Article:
On the Backs of Burros: Bringing Civilization to Colorado
Lake City, CO: Western Reflections Publishing Company, 2010. Black and white photos, index, bibliography, appendices. v + 272 pages. 5½” x 8½”. $16.95 paperback.
At last a book has been written that sings the praises of the ubiquitous nineteenth-century mountain canary—the lonely burro, although often during full moon nights burros did their own singing, and not to the amusement of local miners seeking a good night’s rest. Finally, two competent and well-published authors have set the record straight about the lowly jackass and how the mighty skyscrapers on Denver’sSixteenth Street owe their height to thousands of pack burros who brought in supplies, carried out ore, and built our fair state.
Though hundreds of mining camps, which in the words of Wallace Stegner “went out like blown matches,” can also be attributed to the burros’ short but broad backs, certainly the urban success of Colorado can be traced to those first pack trains that hauled the mountains’ wealth down from high hills and into centers of commerce.
With black and white photos, many of them historic, and ten chapters, historian P. David Smith and children’s author Lyn Bezek have collaborated on an ode to burros including an appendix with the complete text of the “Wild and Free-roaming Horses and Burros Act” of 1971 (Public Law 92-195) and rules for Pack Burro Racing, just in case readers want to really test their patience. The authors also located drawings of burros from publications like Harper’s Weekly and Frank Leslie’s Illustrated Newspaper. On the Backs of Burros even contains poems about the shaggy, long-eared beasts.
One of the better poems is by Dave Day, editor of Ouray’s Solid Muldoon newspaper who noted the dangerous proximity of wandering donkeys to clothes hanging out to dry. He opined on August 5, 1881:
The burro is a pretty bird,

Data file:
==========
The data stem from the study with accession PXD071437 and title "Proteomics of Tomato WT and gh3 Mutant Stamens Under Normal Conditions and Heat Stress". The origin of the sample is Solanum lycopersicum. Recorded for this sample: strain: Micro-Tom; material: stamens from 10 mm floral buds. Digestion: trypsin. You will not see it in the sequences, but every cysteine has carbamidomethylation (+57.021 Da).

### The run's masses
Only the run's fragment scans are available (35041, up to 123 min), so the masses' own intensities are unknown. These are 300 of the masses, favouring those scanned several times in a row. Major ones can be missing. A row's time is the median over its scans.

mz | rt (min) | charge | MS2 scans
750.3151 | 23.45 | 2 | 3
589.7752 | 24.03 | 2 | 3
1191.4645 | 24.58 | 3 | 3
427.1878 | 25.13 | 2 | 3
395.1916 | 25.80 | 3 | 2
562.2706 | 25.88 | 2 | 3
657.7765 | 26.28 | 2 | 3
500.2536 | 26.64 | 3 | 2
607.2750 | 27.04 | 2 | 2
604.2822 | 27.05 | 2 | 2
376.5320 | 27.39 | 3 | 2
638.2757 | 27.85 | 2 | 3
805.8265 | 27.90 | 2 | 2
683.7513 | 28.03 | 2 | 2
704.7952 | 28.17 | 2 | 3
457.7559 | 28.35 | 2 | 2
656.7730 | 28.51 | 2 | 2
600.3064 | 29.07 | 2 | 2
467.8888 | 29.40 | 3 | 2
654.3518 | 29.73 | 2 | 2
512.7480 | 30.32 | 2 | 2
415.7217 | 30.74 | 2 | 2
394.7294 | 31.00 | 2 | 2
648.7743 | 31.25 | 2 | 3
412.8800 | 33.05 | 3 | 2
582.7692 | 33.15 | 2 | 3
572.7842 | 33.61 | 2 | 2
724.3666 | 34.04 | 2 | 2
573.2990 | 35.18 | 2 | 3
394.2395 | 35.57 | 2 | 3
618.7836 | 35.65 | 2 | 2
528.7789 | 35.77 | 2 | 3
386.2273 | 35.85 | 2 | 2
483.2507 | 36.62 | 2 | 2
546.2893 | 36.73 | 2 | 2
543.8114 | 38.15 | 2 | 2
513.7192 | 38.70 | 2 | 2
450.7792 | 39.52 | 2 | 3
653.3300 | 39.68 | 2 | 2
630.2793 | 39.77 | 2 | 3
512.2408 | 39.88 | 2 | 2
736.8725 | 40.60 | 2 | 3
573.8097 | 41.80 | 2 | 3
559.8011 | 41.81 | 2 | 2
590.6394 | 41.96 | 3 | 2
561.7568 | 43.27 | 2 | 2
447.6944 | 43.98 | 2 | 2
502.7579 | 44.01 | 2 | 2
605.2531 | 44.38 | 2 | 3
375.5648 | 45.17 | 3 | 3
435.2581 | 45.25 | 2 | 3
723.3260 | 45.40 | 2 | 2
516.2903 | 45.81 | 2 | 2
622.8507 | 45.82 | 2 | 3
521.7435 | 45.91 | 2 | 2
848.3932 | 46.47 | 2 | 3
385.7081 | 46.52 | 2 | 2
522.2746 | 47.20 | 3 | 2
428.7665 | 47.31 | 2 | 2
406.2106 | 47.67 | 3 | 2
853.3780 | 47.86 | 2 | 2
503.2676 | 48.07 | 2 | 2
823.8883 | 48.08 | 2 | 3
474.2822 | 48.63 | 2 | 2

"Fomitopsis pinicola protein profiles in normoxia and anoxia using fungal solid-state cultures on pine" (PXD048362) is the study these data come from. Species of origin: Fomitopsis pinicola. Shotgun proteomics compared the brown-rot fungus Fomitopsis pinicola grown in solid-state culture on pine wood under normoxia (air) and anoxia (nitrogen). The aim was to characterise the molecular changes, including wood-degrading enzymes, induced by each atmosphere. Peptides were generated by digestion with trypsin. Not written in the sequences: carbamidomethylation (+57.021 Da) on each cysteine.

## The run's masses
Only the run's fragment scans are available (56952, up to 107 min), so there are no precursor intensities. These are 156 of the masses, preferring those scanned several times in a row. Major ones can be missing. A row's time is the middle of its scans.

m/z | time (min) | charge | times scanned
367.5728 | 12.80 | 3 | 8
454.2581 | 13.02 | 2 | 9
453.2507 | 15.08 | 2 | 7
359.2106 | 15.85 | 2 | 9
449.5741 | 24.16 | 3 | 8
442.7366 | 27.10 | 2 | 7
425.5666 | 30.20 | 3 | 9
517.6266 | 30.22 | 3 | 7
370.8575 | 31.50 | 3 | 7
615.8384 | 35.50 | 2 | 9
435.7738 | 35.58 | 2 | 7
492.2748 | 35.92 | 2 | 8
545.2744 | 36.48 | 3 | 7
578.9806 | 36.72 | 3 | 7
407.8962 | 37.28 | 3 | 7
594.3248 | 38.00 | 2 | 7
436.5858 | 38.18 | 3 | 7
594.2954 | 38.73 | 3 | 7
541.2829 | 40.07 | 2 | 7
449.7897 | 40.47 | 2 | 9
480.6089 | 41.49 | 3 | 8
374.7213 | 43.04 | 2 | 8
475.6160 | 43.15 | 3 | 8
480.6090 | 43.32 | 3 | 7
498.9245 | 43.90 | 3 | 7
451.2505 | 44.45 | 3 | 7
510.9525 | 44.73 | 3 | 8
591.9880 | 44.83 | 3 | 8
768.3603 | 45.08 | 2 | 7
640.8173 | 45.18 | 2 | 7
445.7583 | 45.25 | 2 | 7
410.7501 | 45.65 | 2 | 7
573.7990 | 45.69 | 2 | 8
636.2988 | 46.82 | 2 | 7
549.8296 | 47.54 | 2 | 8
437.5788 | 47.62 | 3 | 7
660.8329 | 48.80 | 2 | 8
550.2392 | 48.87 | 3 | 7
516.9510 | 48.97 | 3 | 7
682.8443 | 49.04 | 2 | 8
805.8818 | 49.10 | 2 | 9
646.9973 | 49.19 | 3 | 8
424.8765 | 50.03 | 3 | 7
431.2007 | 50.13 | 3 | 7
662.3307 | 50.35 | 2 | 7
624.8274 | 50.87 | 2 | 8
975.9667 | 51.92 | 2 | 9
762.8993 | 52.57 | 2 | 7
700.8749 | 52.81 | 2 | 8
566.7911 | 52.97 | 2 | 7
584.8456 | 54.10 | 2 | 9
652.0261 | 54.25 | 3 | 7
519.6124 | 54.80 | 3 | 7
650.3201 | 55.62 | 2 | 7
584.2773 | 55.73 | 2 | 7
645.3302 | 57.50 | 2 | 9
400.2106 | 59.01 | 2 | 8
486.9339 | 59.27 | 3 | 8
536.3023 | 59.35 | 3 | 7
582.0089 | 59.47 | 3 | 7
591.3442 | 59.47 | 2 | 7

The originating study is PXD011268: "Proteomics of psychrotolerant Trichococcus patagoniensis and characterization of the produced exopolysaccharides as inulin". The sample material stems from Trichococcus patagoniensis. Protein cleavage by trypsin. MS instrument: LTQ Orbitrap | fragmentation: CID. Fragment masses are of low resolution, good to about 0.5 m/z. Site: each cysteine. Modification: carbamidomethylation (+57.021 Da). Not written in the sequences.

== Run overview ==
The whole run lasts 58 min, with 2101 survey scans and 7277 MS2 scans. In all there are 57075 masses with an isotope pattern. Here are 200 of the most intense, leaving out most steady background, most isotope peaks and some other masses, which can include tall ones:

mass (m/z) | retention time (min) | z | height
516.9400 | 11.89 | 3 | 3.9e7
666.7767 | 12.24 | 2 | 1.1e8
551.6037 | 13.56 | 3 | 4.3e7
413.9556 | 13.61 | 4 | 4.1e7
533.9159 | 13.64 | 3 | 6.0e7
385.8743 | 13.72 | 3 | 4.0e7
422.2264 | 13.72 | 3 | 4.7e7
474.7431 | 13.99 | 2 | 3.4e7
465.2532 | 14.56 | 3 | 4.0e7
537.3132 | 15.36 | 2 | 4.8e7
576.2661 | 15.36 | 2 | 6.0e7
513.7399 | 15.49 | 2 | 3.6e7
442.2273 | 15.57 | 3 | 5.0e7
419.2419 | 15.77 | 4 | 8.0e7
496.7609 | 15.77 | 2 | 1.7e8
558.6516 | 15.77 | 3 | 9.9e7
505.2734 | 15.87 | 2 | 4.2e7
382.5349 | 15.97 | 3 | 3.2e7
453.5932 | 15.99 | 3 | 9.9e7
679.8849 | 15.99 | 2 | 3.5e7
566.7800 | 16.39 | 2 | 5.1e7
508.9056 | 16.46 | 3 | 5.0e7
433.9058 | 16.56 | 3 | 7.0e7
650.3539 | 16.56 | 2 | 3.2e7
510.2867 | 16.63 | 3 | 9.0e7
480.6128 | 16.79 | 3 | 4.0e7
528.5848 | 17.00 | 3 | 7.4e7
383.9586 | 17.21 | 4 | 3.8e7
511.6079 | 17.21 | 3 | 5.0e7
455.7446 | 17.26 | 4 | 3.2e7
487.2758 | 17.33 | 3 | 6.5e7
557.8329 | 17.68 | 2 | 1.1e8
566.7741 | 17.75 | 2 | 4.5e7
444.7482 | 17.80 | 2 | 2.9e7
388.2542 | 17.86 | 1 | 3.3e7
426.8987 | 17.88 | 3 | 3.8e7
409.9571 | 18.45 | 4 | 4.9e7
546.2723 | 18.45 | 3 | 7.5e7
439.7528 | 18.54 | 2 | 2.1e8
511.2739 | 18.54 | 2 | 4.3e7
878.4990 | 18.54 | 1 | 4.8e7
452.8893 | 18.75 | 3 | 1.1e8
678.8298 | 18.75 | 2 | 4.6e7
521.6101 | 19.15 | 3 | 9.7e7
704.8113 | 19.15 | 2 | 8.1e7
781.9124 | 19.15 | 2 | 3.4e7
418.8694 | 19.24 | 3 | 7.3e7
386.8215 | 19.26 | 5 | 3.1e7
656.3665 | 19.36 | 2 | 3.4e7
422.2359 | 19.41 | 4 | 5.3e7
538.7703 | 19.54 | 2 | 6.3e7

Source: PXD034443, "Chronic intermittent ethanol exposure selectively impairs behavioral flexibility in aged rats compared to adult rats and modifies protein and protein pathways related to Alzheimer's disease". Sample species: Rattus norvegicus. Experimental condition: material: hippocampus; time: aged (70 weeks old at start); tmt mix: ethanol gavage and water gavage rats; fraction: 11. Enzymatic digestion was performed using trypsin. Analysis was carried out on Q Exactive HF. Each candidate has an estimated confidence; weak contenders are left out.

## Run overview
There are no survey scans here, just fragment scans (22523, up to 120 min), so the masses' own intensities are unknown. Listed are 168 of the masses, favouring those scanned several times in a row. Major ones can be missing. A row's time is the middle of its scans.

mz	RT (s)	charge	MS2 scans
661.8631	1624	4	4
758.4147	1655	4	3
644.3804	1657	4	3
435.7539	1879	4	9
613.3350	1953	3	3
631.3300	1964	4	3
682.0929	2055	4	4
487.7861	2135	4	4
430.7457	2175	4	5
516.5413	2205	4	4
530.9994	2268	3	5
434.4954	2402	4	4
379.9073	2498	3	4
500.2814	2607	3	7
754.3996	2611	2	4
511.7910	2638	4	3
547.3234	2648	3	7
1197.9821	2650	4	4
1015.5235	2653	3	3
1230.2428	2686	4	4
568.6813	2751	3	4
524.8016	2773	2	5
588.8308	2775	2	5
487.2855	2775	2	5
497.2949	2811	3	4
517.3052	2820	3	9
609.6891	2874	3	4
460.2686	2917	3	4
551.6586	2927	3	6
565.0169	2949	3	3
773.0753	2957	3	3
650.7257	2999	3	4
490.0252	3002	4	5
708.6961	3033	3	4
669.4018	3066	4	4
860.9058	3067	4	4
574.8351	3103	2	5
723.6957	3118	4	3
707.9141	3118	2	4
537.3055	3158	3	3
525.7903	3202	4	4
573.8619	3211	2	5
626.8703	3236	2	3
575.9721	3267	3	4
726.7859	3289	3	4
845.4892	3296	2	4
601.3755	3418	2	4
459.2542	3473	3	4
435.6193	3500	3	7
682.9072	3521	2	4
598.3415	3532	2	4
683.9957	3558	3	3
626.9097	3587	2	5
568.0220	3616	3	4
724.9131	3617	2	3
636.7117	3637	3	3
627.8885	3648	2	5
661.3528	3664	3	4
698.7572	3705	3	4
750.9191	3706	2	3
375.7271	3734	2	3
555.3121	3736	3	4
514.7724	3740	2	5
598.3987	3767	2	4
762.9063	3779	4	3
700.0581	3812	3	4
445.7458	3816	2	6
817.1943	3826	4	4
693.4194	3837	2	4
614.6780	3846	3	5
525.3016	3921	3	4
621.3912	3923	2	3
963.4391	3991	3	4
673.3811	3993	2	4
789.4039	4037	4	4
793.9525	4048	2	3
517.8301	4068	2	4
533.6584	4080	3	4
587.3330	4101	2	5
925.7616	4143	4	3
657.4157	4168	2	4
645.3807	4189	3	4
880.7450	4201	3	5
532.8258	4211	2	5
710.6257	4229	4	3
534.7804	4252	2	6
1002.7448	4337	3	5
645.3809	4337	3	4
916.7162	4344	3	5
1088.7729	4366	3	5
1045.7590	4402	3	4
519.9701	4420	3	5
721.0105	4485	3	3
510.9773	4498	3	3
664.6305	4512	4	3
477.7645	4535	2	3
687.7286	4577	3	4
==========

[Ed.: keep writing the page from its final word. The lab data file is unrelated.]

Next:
And loves to dine on shirts;
But for a mid-day luncheon,
Prefers to eat old skirts.
Old petticoats and bloomers
Appraise his appetite,
While crinoline and corset
Fill him with delight. (119)
Beginning with a look at the evolutionary origins of burros from the wild asinus africus to the current equus africanus asinus the authors explain the historic use of burros with plenty of mythology and burro tails (tales). Lyn Bezek explains that the classic story Brighty of the Grand Canyon inspired her own children’s book Daisy: The Cripple Creek Donkey. In the interests of full disclosure, this reviewer confesses that not only does he agree with the significance of Brighty as a timeless children’s book, but he still has a 1955 hardback edition of the book his parents bought him on the South Rim oh so many years ago.
Burros could eat and drink just about anything which made them a favorite of lonely prospectors who shared flapjacks with their beasts of burden. Quiet, submissive, and good listeners, burros can live over forty years and they comforted many a prospector down on his luck and low on grub. This is a rather extraordinary book. It’s Colorado mining history from the perspective of a jackass.
The authors have a good history of the Spanish use of burros in the American Southwest and for a general reading audience the volume serves as a preliminary guide to prospecting. There are tales of mistreating burros, but also stories about the state’s best-known burros like Prunes, and burro packers like Olga Little from the La Plata Mountains near Durango. Burros are shown hauling timbers, cables, ore sacks, and numerous little children—all trying to hang on between the ears and the tail. The preferred mode of equine conveyance for women and toddlers, burros practiced patience almost to a fault. Getting them to move could take most of a day and getting them to stop could take all night.
Yet the hardy animals endeared themselves to several generations of Coloradoans and acted not only as rugged pack animals but also as large, furry watchdogs, ready to guard sheep or alert prospectors of incoming visitors and flash floods. Considering the mines across the state and especially in the high fastness of the San Juans above eleven thousand feet, it’s humbling to note that every mining timber, every stove, winch, ore car, and piece of rail, was hauled in by burros before wagon roads and later tramlines could be established.